DESPITE earning the fourth largest revenue among various arms of the state government, the state transport wing suffers from a serious staff crunch across ranks and departments, official figures show. Vacancies currently account for 45 per cent of staff strength, with Mumbai’s offices saddled with the most crippling shortages.
The department contributes an annual earning of almost Rs 7,000 crore to the government, its collections below only the sales tax department, registration offices and excise. In 2016-17, Mumbai’s Regional Transport Offices (RTO) contributed Rs 982 crore to this total collection.
According to figures compiled by the transport wing, they are short by as many as 2,256 personnel to meet the stated requirement of 5,100 posts as of June this year. At least 40 per cent of the vacant posts are of Grade A officers, who number only 647 compared to the total requirement of 1,061.
Officials complain that the staff crunch affects work efficiency and performance. The department lacks trained senior staff who can direct and guide junior officers in various departments. “To fill the crunch, senior A rank officers are put in charge of two departments at the same time. Some have been offered additional charges to look after. While RTOs may see hundreds of inspectors, they lack seniors,” a senior RTO official said.
Officials further complain that they lack the required expertise for carrying out works due to the crunch. “For example, RTOs grapple with the required staff to deal with technical complaints and queries. In offices where technical aid is required to deal with software related issues, we struggle. This delays the process and adds to the waiting time of consumers awaiting licences, registration copies and others,” an official added.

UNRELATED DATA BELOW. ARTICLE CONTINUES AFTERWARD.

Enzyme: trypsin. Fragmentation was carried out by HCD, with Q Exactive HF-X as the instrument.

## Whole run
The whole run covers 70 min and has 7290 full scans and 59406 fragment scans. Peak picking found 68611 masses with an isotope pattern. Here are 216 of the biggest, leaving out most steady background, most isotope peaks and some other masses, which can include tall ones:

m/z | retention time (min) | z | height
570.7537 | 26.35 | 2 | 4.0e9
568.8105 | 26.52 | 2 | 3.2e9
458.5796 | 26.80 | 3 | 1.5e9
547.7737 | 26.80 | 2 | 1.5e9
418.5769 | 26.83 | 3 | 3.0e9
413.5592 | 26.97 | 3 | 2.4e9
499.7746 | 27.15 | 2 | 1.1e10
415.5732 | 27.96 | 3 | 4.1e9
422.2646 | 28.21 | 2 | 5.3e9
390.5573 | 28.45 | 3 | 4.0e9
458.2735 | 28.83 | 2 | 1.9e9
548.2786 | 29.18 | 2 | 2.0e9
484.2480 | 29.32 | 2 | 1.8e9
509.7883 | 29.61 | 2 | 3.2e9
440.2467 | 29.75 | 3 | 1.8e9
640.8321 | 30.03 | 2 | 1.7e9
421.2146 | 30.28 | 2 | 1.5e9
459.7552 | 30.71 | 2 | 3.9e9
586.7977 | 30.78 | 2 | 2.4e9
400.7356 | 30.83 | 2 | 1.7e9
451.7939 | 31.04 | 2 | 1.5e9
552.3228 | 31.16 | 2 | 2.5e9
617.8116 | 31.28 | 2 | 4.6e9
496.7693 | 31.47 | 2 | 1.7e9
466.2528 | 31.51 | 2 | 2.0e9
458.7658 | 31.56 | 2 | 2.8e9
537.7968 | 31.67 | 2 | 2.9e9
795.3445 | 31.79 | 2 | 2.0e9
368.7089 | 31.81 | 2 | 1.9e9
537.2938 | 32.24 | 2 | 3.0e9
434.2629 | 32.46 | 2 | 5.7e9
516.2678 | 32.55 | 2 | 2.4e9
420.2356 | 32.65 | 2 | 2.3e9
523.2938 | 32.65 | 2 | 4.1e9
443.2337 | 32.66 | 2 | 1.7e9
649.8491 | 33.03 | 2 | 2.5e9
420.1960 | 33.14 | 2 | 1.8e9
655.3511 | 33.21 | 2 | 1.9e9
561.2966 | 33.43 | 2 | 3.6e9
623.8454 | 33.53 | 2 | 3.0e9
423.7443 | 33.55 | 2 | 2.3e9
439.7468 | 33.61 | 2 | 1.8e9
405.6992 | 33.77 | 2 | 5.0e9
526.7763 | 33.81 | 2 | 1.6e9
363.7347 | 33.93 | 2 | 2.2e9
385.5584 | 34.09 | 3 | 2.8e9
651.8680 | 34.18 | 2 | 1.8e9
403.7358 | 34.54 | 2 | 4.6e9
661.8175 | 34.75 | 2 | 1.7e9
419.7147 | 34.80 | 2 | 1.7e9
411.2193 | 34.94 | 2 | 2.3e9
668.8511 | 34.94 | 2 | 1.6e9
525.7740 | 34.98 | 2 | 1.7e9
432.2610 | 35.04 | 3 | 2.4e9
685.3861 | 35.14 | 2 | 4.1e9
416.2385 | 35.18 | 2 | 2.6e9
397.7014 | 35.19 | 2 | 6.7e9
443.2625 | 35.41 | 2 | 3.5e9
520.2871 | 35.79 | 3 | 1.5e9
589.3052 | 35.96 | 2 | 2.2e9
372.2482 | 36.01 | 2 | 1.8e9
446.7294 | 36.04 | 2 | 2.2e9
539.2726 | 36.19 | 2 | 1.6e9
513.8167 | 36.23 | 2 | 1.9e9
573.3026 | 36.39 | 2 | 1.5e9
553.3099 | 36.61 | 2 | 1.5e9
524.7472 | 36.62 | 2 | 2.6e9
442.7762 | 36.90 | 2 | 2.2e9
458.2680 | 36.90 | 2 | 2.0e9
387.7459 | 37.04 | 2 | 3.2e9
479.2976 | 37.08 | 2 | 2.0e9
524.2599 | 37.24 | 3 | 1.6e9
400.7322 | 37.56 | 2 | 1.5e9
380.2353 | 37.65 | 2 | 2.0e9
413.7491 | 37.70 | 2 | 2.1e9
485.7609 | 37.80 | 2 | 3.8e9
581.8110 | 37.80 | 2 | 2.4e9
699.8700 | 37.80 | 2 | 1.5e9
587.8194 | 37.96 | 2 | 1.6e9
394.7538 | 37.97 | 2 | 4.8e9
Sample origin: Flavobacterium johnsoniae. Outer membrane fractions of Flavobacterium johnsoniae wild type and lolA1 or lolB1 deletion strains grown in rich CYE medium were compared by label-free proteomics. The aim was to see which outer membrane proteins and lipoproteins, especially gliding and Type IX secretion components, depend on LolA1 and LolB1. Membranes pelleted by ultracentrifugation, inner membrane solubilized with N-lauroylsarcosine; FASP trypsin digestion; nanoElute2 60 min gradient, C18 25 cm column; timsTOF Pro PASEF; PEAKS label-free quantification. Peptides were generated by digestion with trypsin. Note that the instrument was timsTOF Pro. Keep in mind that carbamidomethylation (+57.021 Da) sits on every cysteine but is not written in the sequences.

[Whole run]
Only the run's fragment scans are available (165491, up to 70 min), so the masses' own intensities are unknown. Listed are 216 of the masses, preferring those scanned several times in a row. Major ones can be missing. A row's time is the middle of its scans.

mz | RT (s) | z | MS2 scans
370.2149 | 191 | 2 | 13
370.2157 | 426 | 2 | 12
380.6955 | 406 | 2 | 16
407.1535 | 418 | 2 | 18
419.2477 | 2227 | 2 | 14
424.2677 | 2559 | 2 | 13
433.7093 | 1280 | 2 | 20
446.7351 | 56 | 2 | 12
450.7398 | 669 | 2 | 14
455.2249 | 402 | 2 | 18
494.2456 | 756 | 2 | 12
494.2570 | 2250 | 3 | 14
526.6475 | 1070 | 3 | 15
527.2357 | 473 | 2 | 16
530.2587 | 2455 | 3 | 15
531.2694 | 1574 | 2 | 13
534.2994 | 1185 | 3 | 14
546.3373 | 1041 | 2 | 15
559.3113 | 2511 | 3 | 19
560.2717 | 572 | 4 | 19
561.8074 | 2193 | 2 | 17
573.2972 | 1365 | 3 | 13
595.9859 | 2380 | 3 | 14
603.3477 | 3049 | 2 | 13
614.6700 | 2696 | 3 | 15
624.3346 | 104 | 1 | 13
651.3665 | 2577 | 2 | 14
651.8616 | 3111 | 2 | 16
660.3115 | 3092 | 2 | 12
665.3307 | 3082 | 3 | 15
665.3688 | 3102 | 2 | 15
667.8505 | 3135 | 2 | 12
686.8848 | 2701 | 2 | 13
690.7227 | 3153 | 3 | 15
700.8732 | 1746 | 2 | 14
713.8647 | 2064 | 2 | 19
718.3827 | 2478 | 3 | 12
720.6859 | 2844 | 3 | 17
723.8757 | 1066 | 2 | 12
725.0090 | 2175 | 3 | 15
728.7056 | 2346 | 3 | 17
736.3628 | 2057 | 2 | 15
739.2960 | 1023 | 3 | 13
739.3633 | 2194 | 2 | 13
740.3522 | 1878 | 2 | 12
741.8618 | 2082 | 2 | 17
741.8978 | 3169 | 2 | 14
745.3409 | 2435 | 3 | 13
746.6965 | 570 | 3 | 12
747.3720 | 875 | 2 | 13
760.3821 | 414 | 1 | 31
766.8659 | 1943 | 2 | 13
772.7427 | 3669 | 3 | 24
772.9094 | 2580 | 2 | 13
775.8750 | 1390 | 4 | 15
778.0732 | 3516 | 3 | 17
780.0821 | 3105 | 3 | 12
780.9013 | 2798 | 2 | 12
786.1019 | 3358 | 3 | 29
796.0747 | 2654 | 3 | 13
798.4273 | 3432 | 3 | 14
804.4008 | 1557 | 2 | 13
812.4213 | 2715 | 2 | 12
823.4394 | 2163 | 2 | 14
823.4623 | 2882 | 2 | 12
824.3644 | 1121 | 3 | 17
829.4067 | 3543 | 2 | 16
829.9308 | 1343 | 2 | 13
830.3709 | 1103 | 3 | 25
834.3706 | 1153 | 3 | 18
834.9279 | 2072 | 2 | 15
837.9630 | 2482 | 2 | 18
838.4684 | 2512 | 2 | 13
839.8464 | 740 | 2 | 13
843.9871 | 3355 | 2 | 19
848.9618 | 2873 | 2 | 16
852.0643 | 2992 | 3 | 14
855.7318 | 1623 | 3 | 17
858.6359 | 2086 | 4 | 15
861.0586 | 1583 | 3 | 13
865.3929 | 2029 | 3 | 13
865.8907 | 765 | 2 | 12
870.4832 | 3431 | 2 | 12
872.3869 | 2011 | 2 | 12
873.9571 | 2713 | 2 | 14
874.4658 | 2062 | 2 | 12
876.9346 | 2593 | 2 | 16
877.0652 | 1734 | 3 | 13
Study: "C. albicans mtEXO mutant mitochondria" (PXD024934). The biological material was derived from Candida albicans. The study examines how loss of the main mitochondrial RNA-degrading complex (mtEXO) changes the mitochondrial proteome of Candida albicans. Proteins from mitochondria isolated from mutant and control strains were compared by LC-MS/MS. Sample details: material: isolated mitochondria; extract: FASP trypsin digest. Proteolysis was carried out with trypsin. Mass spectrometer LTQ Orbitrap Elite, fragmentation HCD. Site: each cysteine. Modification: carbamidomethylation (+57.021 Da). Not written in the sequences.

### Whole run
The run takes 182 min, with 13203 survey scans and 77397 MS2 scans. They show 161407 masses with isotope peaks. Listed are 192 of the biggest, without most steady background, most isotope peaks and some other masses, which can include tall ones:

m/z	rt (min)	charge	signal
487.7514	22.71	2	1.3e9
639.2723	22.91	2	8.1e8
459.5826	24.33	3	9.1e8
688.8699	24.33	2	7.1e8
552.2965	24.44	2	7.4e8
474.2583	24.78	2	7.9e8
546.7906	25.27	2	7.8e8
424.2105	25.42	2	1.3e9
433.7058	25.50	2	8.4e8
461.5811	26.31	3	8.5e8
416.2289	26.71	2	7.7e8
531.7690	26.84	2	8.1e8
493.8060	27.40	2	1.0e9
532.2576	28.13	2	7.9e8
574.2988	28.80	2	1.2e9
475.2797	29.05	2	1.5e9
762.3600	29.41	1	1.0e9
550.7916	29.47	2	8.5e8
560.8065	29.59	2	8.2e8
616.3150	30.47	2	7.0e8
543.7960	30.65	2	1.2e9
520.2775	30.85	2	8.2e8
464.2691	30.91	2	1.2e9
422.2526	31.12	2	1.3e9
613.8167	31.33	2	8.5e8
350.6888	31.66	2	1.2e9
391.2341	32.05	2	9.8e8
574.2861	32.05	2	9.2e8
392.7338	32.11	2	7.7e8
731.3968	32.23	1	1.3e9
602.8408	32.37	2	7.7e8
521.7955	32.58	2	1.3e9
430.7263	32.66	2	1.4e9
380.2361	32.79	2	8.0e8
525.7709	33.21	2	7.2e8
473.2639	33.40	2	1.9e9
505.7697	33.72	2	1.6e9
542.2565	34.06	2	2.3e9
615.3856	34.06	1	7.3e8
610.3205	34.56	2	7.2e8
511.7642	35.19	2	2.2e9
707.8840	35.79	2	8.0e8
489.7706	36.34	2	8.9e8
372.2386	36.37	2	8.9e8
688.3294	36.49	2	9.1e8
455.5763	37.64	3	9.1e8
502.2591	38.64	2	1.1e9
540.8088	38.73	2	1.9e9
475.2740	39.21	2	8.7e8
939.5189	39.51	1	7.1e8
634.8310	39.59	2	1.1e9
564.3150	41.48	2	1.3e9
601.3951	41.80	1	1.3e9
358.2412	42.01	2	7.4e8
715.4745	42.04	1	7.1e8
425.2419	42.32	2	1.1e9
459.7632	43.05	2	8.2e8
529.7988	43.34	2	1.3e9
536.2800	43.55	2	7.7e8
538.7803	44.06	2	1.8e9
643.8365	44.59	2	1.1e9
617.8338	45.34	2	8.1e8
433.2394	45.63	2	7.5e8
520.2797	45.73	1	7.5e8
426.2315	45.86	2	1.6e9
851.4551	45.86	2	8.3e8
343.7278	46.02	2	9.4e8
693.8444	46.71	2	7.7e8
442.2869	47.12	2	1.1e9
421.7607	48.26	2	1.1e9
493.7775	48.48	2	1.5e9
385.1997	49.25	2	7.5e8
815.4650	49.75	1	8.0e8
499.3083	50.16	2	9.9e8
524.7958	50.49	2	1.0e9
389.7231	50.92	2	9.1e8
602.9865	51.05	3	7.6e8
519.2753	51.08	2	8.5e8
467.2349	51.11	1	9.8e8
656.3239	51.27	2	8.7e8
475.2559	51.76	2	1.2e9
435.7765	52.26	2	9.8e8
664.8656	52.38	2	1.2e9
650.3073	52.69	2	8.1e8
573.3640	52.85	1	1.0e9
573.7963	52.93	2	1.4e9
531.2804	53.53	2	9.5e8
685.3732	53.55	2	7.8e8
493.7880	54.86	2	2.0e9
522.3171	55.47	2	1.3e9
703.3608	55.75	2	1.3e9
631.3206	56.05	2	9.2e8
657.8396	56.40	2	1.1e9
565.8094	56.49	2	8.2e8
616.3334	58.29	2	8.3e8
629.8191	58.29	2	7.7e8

A separate wing must be in place to understand the planning of the requirement of officials at various posts, some officials said. Last year, the transport commissioner’s office had suggested to the government a complete restructuring of departmental staff to facilitate work performance, a reply to which is yet to come.
In 2014, the Bombay High Court had directed the transport department to fill up the staff vacancies at the earliest. Later, the government relaxed recruitment rules for hiring assistant inspectors to encourage more absorption of manpower.
“In the largest ever recruitment process in the history of the department, the Maharashtra Public Service Commission is conducting a recruitment of more than 833 assistant inspectors this year. We have already filled the posts of 100 clerks in Mumbai office and would do the needful in other offices of the state by this year,” Praveen Gedam, transport commissioner said.
The records reveal that the government requires an additional 303 senior motor vehicle inspectors and around 1,008 assistant inspectors in the state. A minimum experience of five years will be required for assistant inspectors to attain the position of inspectors.